Meet Janus, a two-headed Greek tortoise named after the Roman god with two faces. He was born in Geneva’s Natural History Museum on September 3rd, 1997.
🐢🐢🐢 Ihr seht richtig: Diese Schildkröte hat zwei Köpfe – und damit lebt Janus, Maskottchen des Naturhistorischen Museums…
As a Greek tortoise, his breed is meant to have an incredibly long lifespan of more than 125 years. However, Janus was born with two heads, and statistically speaking that makes his longevity shrink, especially if he lived in the wild. The tortoise could not hide his head back in his shell like a normal tortoise does when facing danger.
“This is an extremely rare case,” Andreas Schmitz, a researcher in the Department of Herpetology (study of reptiles and amphibians), who looked after Janus from 2005 to 2012, told Tribune De Geneve. “In nature, an animal with such a malformation usually dies quickly, especially because he cannot protect his head in his shell.”
Janus lives at the Geneva’s Natural History Museum where he’s blessed to have the care and dedication of the staff. He follows a strict regimen that has proven to work because it’s allowed him to live 23 years so far.
Let's get ready to shell-ebrate! Two headed museum mascot that turns 23 years old in three weeks and could be the oldest…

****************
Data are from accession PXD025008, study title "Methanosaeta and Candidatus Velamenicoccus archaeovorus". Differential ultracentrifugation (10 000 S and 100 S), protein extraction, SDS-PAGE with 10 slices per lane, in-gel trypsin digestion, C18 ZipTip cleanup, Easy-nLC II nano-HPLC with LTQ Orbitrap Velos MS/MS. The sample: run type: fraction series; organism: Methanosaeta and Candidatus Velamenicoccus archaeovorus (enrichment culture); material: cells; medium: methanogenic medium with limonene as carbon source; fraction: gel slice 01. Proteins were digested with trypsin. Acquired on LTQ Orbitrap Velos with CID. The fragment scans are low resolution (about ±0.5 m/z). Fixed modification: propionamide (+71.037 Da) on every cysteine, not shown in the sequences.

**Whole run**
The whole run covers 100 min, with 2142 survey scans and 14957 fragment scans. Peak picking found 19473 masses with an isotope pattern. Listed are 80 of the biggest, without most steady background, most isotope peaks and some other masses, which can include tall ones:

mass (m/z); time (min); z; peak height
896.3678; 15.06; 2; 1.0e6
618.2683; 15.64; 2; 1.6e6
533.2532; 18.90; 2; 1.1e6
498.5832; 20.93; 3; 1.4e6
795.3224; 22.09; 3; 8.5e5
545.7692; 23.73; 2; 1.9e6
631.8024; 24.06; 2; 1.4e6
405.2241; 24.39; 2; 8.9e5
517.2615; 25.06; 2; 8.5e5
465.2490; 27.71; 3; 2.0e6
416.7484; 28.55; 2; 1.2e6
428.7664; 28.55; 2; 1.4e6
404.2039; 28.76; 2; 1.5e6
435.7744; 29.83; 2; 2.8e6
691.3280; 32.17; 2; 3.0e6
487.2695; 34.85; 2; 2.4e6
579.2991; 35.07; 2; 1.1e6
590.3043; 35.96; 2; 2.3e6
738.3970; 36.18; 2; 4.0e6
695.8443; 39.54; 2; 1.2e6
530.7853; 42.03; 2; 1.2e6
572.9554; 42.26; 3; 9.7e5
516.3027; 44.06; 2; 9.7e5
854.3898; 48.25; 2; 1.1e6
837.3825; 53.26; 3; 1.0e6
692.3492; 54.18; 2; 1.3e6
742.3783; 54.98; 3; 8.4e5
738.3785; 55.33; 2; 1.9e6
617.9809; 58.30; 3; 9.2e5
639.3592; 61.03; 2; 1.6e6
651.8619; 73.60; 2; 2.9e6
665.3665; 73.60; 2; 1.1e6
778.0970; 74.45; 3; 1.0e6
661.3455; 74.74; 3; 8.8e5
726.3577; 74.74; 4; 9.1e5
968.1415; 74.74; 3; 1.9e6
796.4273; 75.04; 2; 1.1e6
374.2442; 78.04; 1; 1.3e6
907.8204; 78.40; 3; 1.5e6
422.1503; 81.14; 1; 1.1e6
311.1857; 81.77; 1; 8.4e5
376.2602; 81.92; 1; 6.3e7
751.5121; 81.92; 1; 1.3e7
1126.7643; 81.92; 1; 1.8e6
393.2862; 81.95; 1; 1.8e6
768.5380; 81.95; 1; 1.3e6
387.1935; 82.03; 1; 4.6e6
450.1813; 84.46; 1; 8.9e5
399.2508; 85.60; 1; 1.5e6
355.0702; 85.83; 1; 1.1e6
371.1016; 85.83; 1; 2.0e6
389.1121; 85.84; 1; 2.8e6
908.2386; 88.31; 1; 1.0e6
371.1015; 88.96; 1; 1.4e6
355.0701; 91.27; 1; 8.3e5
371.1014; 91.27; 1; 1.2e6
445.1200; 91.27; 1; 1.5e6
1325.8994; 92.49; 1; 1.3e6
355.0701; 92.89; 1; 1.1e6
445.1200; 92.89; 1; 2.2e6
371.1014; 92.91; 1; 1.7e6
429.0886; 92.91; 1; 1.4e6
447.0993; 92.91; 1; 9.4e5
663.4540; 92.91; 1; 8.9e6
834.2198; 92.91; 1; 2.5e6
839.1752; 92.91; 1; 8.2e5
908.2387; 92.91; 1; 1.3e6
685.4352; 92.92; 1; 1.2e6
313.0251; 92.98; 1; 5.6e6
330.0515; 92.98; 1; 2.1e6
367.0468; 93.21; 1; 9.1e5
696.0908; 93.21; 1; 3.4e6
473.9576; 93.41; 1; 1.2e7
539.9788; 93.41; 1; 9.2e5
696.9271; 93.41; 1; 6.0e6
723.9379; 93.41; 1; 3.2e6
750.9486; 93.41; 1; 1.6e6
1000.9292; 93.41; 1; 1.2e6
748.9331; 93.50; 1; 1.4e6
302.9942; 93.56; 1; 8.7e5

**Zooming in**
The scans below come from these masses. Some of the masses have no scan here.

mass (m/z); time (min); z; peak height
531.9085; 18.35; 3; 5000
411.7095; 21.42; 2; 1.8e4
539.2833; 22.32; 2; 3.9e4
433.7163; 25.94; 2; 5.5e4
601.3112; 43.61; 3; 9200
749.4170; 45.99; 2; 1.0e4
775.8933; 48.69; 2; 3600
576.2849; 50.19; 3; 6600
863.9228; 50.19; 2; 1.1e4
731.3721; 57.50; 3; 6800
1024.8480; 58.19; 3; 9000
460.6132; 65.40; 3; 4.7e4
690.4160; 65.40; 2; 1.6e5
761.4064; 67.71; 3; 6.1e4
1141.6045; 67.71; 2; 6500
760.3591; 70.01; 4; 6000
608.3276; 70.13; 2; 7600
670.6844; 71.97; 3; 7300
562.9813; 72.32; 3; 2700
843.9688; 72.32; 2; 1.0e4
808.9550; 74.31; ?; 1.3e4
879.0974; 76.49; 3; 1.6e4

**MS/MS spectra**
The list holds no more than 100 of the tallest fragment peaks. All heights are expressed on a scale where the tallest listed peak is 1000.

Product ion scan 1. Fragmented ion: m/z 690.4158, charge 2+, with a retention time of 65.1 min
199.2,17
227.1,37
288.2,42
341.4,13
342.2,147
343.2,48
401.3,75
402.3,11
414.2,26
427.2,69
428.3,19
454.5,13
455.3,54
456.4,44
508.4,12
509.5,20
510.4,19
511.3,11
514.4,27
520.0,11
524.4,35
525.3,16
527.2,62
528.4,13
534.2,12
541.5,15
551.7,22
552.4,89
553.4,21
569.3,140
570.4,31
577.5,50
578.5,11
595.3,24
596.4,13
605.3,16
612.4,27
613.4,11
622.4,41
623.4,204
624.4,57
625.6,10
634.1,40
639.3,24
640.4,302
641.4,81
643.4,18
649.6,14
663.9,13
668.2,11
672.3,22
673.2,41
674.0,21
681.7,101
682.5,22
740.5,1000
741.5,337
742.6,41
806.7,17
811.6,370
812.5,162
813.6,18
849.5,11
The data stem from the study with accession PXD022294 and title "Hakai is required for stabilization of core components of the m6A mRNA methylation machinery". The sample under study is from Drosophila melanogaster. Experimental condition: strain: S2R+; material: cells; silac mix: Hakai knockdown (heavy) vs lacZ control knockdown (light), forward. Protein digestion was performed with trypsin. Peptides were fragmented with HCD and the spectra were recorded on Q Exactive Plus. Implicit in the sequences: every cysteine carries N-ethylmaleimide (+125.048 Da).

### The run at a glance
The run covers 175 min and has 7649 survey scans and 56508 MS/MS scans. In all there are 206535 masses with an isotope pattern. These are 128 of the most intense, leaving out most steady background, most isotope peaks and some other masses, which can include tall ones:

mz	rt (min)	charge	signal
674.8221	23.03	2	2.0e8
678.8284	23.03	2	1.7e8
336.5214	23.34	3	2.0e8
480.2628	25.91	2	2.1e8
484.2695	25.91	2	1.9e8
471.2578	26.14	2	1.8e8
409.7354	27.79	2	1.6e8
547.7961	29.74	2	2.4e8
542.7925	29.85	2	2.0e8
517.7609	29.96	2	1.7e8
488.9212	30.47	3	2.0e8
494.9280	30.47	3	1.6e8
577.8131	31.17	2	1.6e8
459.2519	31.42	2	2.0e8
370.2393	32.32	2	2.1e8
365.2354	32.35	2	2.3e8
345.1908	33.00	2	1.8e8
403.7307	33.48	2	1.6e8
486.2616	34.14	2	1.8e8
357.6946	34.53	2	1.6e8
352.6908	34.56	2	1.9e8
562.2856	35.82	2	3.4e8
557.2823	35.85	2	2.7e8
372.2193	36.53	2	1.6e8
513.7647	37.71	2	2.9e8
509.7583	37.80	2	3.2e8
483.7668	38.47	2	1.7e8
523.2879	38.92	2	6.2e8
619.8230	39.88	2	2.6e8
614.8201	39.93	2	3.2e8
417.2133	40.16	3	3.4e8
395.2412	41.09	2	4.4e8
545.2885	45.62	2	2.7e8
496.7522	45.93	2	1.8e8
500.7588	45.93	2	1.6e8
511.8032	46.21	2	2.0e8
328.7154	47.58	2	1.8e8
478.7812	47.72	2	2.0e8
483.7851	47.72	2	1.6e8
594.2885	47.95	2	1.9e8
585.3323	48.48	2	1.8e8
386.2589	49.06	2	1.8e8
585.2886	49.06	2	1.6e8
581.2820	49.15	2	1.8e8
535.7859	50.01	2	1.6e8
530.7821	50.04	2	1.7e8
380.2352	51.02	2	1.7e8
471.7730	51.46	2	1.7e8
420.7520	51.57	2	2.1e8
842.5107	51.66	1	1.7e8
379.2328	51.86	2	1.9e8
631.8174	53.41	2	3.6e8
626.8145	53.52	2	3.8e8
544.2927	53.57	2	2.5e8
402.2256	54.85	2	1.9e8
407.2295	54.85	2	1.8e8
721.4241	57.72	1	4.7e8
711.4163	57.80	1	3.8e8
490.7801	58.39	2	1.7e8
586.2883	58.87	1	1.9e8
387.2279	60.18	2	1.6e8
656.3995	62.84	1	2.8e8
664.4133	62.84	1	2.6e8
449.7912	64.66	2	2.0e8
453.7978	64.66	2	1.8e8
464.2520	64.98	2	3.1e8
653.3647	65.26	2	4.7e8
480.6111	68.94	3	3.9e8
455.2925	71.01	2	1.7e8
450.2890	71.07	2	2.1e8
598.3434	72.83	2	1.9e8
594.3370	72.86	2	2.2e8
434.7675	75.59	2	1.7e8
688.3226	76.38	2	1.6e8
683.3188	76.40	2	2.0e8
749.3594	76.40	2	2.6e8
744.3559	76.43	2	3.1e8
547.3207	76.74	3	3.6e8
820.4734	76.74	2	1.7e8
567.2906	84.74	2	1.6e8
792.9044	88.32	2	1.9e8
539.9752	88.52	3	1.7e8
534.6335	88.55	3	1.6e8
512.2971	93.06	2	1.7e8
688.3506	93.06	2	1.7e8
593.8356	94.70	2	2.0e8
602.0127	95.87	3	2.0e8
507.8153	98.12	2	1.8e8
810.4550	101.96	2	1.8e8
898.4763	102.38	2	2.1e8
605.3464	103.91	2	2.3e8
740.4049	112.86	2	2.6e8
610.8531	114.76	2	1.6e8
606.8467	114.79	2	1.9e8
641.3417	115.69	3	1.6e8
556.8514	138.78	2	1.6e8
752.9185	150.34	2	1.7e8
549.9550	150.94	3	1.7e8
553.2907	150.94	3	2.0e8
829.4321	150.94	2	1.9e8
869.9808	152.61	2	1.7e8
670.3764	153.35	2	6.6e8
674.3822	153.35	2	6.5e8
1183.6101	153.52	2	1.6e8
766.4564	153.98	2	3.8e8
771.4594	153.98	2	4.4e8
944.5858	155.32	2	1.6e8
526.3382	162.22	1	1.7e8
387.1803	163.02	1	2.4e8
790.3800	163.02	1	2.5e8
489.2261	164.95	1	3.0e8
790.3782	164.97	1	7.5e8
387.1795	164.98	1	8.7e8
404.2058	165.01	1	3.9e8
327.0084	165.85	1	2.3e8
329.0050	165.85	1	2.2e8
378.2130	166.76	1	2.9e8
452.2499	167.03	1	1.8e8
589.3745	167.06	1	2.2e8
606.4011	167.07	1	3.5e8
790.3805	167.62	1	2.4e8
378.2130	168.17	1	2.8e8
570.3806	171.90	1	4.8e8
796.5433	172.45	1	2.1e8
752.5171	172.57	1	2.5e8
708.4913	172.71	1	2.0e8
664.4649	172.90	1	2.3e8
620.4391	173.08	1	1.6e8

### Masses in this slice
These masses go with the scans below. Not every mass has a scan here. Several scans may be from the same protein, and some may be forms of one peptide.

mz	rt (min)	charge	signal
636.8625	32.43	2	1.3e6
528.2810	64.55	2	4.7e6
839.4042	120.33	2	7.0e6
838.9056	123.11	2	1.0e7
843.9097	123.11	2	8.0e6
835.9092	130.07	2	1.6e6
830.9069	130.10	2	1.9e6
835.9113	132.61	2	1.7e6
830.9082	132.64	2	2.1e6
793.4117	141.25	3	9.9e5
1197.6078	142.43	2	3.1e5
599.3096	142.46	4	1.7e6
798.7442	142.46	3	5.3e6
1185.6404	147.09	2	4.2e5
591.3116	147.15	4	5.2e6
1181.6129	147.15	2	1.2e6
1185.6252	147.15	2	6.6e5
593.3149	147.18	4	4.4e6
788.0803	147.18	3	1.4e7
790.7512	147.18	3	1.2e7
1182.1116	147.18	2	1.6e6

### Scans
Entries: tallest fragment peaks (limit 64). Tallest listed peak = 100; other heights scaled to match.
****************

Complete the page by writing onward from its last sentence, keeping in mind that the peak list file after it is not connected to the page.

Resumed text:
Janus takes daily baths, has weekly UV sessions, and is on a diet of lettuce and tomatoes. His terrarium is designed specifically to make sure that he does not harm himself. The tortoise is internationally known and has become the museum’s beloved mascot.
“He is also internationally known in the scientific world and has enormous emotional value for the people of Geneva. When we had to move him to do some work, we were overwhelmed by worried calls asking if he was dead!” Andreas Schmitz told Tribune De Geneve.
Turning 23 years old is an important moment for the Janus because he broke his own previous record of being the oldest two-headed tortoise to have ever lived last year. In fact, the prior record-holder only lived to the age of six so he’s far surpassed them.
“The question that arises today is rather: on the cake, do we put 20 candles or 40, or 20 for each head?” Andreas Schmitz jokingly shared with Tribune De Geneve.